Three months ago, the international media zeroed in on the near west side Cleveland neighborhood where Ariel Castro held three women captive for a decade.
Castro pleaded guilty today to hundreds of charges of rape, kidnapping and aggravated murder -- and the television cameras returned to Seymour Avenue. For Ohio Public Radio, WKSU’s M.L. Schultze reports that residents are hoping this time, the media gets the story of their neighborhood right.
The Rev. Horst Hoyer was tolling the bells at Immanuel Evangelical Lutheran Church just as the tweets went out: Castro was pleading guilty to 937 of the 977 charges against him – and faces life plus 1,000 years in prison.
His are the same bells that toll every Sunday. Including the more than 500 Sundays when Amanda Berry, Gina DeJesus and Michelle Knight were held captive in a frame house just a four buildings west on Seymour Avenue. Hoyer takes a small bit of comfort in that.
“And there was one thing that Mr. Castro could not stop from coming into that house and into the rooms of those good ladies, and that was the sound of the bells that we have up in the tower here. Every Sunday, twice, they heard them.”
Hoyer’s church hall became a staging site for police, sheriff’s deputies, FBI agents and other investigators who descended on the area when Berry broke free of Castro’s house early the evening of May 6 and led police to the other two.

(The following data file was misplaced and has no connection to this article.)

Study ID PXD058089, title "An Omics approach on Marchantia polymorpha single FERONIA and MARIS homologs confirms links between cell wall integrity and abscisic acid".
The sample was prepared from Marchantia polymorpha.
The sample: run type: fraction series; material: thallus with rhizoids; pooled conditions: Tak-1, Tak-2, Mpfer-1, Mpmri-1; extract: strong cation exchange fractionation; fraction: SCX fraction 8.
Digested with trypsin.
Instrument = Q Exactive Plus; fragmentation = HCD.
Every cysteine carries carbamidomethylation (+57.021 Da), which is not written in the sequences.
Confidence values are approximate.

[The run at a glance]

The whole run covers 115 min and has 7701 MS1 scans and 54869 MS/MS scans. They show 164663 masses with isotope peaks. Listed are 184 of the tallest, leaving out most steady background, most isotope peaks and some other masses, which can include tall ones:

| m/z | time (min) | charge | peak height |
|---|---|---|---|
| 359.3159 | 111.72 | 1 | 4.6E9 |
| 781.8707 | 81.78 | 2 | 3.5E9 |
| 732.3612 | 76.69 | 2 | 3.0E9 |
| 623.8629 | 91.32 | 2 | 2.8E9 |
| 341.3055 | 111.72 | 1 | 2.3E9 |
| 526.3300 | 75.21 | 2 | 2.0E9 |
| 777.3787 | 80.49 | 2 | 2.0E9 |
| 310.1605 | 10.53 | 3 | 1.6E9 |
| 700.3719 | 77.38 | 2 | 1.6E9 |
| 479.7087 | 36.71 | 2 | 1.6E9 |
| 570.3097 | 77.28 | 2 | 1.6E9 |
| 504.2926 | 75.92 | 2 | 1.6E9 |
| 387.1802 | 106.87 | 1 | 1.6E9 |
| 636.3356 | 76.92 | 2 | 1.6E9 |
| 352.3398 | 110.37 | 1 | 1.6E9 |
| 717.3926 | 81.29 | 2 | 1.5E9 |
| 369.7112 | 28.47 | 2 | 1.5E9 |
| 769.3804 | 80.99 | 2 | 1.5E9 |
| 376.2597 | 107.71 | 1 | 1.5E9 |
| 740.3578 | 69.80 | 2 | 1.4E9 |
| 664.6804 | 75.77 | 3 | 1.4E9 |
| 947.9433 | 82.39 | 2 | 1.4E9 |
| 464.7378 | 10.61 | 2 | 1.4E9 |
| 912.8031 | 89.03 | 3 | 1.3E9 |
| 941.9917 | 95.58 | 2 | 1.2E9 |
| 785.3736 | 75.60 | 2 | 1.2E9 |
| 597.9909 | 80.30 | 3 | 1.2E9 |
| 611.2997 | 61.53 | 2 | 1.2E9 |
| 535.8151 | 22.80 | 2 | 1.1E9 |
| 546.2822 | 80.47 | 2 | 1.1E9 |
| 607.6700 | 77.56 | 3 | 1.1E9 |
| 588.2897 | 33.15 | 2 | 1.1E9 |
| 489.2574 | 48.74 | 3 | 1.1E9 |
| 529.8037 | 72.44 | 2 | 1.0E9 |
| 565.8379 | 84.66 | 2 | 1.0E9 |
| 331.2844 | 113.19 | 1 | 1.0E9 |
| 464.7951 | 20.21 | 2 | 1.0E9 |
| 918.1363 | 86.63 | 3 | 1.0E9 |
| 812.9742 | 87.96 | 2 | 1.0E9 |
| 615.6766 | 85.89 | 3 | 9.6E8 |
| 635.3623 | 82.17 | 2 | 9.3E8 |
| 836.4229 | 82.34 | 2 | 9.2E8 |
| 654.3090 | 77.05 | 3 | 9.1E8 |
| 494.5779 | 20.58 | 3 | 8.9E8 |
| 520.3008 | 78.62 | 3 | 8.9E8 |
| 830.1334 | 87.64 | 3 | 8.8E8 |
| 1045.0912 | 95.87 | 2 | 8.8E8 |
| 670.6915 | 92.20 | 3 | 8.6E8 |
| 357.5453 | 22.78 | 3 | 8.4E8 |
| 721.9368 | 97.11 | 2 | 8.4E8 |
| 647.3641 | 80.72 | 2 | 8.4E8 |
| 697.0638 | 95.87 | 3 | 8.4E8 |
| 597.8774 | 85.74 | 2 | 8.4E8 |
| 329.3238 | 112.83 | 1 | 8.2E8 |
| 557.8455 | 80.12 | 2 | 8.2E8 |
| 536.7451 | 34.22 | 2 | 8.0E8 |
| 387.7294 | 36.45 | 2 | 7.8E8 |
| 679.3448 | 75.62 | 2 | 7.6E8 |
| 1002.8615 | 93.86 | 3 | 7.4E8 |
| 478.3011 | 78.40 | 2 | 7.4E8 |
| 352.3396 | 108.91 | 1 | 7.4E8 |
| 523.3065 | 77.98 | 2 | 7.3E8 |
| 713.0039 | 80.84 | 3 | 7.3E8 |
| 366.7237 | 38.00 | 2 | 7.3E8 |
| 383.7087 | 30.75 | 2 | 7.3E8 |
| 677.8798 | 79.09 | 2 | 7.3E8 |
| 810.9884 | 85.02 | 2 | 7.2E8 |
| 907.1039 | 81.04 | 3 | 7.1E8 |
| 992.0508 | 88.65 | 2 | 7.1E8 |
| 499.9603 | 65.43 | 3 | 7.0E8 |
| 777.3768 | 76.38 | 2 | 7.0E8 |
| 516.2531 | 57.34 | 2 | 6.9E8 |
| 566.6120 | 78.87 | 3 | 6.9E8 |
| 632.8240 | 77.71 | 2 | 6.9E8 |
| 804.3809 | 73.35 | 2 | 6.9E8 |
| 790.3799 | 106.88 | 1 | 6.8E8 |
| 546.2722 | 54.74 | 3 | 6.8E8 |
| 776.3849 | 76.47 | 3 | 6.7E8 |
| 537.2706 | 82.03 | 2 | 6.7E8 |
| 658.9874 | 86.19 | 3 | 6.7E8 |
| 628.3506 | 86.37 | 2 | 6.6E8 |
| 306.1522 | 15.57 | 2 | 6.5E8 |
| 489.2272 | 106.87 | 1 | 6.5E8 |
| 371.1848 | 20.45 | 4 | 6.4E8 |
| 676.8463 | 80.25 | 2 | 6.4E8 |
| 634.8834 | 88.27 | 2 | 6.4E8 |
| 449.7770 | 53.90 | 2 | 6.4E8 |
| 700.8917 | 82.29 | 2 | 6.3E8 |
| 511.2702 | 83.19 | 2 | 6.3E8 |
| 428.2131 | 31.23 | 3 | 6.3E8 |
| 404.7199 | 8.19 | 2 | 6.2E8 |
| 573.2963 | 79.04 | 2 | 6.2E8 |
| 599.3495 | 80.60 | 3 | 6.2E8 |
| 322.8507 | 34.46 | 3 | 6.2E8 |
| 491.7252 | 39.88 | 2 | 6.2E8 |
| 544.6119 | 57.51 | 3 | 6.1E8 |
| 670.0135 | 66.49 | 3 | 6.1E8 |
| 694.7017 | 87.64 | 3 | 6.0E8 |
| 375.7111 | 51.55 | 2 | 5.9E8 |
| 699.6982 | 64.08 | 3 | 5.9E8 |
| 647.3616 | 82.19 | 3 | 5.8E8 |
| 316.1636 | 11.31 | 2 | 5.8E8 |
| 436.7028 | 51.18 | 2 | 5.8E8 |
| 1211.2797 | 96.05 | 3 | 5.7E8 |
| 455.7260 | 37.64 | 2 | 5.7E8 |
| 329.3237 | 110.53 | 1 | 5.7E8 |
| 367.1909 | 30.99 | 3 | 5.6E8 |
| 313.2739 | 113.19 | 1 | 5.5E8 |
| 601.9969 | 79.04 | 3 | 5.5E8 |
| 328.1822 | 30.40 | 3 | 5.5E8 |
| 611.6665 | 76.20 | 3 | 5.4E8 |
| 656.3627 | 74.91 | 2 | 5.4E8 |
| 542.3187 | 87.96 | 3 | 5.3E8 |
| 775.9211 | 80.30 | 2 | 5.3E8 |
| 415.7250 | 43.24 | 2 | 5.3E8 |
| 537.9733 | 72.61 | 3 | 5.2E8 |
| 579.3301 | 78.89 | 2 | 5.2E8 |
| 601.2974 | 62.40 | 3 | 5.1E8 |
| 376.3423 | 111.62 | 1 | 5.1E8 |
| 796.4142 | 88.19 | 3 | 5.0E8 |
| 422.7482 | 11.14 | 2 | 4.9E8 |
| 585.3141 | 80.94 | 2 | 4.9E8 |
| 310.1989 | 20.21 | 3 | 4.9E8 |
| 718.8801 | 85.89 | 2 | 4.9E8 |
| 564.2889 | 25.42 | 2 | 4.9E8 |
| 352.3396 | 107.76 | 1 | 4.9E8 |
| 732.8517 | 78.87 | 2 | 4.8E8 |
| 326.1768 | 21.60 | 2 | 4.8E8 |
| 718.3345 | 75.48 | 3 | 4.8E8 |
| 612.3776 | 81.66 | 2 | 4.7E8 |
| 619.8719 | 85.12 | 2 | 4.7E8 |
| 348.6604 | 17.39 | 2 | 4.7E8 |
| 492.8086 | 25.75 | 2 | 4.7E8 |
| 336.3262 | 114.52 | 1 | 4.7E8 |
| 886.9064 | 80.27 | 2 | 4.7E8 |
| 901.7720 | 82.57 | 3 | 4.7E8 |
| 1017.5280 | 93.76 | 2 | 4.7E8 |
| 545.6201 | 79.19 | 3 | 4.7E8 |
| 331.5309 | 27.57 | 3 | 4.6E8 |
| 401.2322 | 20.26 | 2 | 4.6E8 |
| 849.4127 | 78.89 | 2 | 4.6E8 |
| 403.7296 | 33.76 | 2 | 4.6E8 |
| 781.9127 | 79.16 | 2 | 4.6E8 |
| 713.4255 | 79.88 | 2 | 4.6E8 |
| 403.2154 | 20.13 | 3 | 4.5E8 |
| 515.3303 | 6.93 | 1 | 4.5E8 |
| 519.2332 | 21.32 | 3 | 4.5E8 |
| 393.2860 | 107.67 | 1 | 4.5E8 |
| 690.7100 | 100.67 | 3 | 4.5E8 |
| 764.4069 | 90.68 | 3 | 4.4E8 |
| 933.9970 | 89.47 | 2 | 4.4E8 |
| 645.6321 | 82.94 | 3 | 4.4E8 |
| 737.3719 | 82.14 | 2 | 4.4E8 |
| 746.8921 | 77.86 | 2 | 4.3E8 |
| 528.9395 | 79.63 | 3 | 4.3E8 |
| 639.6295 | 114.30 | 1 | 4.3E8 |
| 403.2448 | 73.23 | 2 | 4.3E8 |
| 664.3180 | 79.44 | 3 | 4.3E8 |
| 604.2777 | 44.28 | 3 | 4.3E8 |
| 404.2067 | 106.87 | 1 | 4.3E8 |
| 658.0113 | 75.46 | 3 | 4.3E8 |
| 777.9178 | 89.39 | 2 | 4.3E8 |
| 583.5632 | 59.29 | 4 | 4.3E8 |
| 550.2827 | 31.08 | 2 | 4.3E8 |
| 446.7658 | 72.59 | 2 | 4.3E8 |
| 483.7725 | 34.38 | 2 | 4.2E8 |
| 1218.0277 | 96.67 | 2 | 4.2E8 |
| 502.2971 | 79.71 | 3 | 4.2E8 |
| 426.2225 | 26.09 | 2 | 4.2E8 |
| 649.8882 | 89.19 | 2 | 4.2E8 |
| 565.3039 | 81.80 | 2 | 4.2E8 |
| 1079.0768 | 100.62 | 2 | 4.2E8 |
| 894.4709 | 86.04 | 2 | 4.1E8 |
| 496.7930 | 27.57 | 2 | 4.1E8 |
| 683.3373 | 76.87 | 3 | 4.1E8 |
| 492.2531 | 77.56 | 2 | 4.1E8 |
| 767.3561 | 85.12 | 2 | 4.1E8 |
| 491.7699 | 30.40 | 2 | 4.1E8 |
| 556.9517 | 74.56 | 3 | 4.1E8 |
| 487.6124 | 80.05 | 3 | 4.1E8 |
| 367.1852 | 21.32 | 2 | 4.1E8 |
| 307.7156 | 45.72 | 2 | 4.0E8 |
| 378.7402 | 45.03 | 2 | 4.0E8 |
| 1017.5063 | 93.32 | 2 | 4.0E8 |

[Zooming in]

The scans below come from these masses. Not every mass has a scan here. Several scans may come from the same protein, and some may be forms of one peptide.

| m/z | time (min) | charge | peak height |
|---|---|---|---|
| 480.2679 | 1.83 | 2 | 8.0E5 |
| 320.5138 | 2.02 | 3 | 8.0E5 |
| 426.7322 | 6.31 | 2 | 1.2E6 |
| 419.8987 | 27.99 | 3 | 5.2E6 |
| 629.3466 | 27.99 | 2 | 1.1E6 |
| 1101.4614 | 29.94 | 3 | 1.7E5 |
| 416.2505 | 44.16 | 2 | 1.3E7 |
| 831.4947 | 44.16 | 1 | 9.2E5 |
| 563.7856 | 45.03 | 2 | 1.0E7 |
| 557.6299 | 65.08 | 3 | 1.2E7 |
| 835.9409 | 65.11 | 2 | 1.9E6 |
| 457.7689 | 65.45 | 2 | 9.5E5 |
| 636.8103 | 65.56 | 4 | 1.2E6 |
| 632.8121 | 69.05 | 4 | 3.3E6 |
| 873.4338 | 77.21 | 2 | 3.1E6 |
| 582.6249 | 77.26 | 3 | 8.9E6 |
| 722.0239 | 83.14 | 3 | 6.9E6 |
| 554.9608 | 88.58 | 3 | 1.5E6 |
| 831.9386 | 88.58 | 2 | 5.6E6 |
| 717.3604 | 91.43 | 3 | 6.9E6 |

Until that night, Hoyer says no one in the neighborhood had a clue.
“Well, all I can say is Mr. Castro would make a terrific actor; he played a perfect role of Dr. Jeckel and Mr. Hyde. I don’t think anybody in the neighborhood had any suspicion. Had we known, anybody would have pitched in, anybody would have been a neighbor.”
But that’s not the way he and others say their neighborhood was often portrayed. Instead, they heard accounts of an area pockmarked by crime, decay, vacant houses and indifference. It’s a description Herman Wetzel says he doesn’t recognize. And he’s lived in the area for 84 years.
“This is just a normal neighborhood in the city of Cleveland. And all this about all the theft and everything. There’s not of that going on around here. This was the only bad scene here.”
Neither Wetzel nor others diminish how horrific that scene was, nor the trauma the women suffered.
“Time is an every rolling stream. You don’t stop it. And the time that they have lost is devastating. My feeling is, if harm is done, it could be healed. But the scare will remain forever.”
The actual sentencing of Castro will be next Thursday. But Cuyahoga County Common Pleas Judge Michael Russo has made clear the parameters – Castro will never be freed. And the house on Seymour – now boarded up and surrounded by a 10-foot chain-link fence – is forfeited and will be torn down.
Immanuel Lutheran’s secretary Jill Kurschner says that’s important for everyone.
“You know after it happened it took me the longest time to just to drive down the street to even just drive past the house because I just couldn’t wrap my head around what happened.”
Castro pleaded guilty after Cuyahoga County prosecutors promised they would not pursue the death penalty in connection with Castro forcing one of the women to repeatedly miscarry. Through their lawyer, all three have repeatedly said they did not want to testify at a trial. And after the plea, their statement said they were relieved and continue to be grateful to the community for its support, and for leaving them alone.